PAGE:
Monte Carlo simulations of neutron based in-vivo range verification in proton therapy – optimization of detector dimensions and positioning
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- Master theses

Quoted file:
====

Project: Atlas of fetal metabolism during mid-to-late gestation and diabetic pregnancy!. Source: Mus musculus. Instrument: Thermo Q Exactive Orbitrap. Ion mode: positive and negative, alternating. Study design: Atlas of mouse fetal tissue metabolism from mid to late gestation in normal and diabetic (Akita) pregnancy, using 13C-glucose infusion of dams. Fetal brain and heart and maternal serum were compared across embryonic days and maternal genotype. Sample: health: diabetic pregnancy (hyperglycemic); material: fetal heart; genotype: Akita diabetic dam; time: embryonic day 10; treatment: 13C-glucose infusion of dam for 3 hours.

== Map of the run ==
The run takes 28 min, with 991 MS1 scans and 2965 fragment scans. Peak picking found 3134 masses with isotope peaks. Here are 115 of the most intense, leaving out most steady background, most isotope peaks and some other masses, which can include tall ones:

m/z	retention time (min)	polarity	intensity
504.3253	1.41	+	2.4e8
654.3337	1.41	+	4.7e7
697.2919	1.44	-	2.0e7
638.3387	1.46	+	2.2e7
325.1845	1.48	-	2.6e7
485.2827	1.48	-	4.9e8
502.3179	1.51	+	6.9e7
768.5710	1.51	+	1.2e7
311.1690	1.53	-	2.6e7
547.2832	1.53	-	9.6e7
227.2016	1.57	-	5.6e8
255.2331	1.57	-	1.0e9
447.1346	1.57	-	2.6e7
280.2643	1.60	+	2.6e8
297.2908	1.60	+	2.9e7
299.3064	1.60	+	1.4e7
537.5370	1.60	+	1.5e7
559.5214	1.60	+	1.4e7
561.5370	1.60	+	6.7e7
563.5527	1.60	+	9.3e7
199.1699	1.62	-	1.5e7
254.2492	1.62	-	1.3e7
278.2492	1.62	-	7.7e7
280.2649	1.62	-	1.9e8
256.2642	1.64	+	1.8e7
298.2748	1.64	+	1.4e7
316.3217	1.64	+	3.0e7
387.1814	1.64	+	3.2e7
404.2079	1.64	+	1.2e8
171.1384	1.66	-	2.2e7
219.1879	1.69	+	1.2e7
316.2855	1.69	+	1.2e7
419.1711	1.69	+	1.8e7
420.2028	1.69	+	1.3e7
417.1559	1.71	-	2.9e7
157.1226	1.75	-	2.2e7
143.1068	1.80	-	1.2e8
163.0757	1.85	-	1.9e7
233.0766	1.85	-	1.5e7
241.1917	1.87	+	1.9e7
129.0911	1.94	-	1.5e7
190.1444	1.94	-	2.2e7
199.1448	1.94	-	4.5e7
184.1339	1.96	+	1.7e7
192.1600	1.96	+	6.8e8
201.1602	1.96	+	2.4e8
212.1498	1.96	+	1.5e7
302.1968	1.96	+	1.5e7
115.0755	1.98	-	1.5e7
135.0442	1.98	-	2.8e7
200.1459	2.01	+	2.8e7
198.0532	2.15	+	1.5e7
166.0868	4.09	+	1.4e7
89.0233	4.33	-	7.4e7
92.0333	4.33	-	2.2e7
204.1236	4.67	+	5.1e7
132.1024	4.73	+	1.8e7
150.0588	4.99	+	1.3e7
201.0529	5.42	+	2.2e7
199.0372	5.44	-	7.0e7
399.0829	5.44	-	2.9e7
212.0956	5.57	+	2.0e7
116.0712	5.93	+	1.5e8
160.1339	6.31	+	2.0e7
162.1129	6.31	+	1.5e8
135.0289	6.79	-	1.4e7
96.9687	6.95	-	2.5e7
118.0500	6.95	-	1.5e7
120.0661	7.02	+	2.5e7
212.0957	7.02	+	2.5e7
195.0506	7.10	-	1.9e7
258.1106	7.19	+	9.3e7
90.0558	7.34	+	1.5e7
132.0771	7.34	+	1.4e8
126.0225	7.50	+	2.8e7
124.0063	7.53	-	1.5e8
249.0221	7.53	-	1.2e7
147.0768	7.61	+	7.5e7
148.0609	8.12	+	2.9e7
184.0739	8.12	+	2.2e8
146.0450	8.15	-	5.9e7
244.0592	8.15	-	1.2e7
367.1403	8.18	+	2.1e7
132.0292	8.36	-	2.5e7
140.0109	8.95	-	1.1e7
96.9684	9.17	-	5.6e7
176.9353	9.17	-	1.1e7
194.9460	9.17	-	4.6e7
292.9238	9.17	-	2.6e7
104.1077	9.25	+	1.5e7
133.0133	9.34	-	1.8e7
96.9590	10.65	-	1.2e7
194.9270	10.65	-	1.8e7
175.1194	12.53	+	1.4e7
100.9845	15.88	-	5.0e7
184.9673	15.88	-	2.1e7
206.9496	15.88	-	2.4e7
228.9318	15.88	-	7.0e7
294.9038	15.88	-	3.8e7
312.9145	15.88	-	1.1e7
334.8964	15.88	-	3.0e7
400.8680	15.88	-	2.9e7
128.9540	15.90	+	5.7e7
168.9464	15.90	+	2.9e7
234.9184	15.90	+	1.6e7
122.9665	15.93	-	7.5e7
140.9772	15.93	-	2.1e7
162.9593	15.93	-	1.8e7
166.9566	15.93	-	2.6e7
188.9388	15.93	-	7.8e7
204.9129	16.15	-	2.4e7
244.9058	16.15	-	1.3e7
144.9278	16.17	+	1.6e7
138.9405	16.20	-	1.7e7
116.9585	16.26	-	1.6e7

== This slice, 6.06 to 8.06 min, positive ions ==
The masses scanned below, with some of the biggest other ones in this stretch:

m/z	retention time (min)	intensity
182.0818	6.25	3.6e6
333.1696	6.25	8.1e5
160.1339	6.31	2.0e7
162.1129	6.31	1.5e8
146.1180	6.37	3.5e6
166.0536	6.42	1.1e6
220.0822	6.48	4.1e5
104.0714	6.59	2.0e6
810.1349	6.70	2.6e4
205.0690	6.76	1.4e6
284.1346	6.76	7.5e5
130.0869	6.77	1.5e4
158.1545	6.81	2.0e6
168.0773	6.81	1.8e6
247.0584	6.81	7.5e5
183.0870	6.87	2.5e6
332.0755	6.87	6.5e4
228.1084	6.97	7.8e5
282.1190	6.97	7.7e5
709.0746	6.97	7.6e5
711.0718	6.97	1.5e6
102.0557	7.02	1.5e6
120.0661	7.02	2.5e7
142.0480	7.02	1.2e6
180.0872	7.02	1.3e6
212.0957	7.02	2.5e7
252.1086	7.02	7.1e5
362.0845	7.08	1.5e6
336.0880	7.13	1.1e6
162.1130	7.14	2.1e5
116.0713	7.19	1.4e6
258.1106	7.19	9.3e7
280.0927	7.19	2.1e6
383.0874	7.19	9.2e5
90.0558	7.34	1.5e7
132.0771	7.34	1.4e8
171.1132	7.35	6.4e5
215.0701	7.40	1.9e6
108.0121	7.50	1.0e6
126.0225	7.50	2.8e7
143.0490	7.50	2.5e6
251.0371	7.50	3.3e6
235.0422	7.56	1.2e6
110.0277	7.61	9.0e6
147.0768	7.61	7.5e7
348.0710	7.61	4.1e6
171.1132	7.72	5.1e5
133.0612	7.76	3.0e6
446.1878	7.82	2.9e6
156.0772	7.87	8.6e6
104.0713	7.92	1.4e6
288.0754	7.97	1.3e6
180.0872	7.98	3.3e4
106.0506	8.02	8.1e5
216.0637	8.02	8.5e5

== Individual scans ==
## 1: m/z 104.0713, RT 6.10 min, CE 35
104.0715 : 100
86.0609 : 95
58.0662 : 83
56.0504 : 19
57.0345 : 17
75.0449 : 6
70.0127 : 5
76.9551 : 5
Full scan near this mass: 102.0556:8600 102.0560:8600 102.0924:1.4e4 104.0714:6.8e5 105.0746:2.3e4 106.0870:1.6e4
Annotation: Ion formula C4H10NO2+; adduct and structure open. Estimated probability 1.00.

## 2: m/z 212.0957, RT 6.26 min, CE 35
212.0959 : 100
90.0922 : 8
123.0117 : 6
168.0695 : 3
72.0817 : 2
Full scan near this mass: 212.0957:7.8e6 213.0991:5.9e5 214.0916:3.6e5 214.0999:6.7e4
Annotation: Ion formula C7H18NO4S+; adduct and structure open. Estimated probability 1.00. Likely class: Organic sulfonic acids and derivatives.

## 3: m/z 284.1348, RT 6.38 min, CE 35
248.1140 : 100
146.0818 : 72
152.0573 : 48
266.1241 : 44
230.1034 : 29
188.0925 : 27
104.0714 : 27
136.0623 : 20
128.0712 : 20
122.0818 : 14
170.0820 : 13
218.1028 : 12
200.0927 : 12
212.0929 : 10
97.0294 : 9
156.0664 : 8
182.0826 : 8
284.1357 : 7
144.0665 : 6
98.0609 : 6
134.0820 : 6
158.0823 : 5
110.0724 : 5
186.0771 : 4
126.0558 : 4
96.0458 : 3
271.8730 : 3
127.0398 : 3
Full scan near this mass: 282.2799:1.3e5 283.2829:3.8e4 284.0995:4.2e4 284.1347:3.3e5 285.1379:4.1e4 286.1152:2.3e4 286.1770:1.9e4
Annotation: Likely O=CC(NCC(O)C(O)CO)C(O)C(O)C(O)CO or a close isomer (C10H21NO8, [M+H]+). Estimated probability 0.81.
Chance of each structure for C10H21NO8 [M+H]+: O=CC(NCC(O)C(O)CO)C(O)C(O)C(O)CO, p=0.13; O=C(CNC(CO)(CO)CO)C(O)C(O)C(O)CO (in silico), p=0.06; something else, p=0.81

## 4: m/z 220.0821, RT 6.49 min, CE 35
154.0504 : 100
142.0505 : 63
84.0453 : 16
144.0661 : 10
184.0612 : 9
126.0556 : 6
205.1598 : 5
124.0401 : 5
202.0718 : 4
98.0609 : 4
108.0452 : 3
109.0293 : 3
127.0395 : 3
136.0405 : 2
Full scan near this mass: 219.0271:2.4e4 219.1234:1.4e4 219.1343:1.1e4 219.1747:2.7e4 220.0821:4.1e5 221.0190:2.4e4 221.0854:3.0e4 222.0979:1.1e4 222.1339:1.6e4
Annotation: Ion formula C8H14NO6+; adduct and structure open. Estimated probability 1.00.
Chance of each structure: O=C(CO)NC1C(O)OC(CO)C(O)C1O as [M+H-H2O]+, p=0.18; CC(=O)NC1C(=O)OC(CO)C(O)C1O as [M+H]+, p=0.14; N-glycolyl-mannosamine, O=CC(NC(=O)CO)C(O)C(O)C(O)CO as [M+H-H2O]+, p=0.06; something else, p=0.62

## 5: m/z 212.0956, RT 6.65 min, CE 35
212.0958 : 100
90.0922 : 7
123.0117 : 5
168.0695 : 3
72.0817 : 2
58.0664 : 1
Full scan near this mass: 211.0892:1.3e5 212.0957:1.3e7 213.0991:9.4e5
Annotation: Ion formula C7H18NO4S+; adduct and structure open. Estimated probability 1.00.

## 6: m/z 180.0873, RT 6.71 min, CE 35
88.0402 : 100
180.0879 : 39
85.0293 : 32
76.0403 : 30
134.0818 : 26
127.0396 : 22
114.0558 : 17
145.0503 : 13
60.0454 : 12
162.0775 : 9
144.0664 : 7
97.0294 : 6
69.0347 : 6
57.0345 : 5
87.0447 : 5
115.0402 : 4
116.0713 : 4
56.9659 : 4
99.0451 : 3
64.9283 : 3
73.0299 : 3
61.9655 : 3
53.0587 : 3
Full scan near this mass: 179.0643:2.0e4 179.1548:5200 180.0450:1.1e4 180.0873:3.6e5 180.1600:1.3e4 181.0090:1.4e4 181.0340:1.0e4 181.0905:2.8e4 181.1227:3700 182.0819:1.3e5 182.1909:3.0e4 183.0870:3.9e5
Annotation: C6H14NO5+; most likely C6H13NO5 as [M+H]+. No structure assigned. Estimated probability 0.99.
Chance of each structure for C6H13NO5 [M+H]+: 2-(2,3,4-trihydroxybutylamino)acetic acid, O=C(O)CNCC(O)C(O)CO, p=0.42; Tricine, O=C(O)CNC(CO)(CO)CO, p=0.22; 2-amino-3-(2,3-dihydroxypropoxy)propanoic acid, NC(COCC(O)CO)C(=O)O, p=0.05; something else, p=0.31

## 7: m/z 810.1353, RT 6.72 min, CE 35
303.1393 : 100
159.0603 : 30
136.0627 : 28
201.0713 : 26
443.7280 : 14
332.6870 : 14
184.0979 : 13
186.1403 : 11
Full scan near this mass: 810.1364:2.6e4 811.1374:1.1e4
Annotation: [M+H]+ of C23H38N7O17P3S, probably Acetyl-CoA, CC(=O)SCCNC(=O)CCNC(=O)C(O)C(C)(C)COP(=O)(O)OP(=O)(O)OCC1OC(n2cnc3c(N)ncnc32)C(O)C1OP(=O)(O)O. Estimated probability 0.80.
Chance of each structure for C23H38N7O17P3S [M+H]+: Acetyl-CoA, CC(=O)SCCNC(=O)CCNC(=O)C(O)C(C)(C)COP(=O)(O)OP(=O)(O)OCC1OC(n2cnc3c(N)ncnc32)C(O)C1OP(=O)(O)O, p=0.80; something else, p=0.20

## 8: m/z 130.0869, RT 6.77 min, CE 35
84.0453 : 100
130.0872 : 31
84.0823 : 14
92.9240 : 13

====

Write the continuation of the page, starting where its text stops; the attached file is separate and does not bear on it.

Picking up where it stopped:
Proton therapy is a cancer treatment modality expanding in clinical applications around the world. Due to the finite range of a monoenergetic proton beam, it is possible to spare more of the healthy tissue surrounding the tumour compared with using traditional radiation therapy with photons. However, this finite range will also make the treatment plan more susceptible to density changes, which will affect the dose delivered to the tumour. To reduce the need for large safety margins in particle therapy and enable proton therapy treatments of patient groups where motion is an issue, there is a substantial ongoing research effort in so-called range verification techniques. Range estimates can be performed in-vivo through the detection of secondary radiation species emitted in nuclear interactions between the incident protons and the nuclei in the patient, such as β+ emitters, prompt gamma-rays, charged fragments and secondary fast neutrons. The objective of this project was to optimize detector dimensions and positioning of an existing detector concept for neutron-based range verifications using Monte Carlo simulations. The MC simulation package FLUKA was used for simulation of four monoenergetic proton beams of typical clinical energies, 100, 160, 200 and 230 MeV, entering a water phantom, and subsequent tracking of the secondary fast neutrons produced in the phantom. In addition, a patient treatment plan for prostate cancer was equivalently evaluated where the primary beam energy ranges from 93 to 197 MeV. The results were processed using python, and the python libraries Matplotlib and NumPy. In order to characterize the position and size of the detector, the neutron detection rate was evaluated for a range of detector sizes and positions. The results showed that the neutron detection rate differed considerably with varying detector position and size, both for the water phantom and the patient treatment plan simulation. As a function of the position of the detector, the rate increased gradually until a peak was reached, followed by an almost symmetric decrease. In relation to the proton beam Bragg peak, the neutron rate peak was generally located close to or distal to the Bragg peak. When the size of the detector was considered, the neutron detection rate increased almost linearly with increasing detector area. The results in this thesis show that the optimal placement of the detector will depend on the specific treatment plan that is to be delivered and should therefore be evaluated for the particular case. With a detector size of 20x20 cm2, using a single position for a broad range of proton energies would lead to a clear reduction in neutron detection rate compared to using multiple positions. The feasibility of moving the detector during treatment should therefore be evaluated for treatment plans with large tumours and target volumes. Alternatively, a larger detector could be applied in order to achieve sufficient neutron detection rate for the energy levels included in the treatment plan.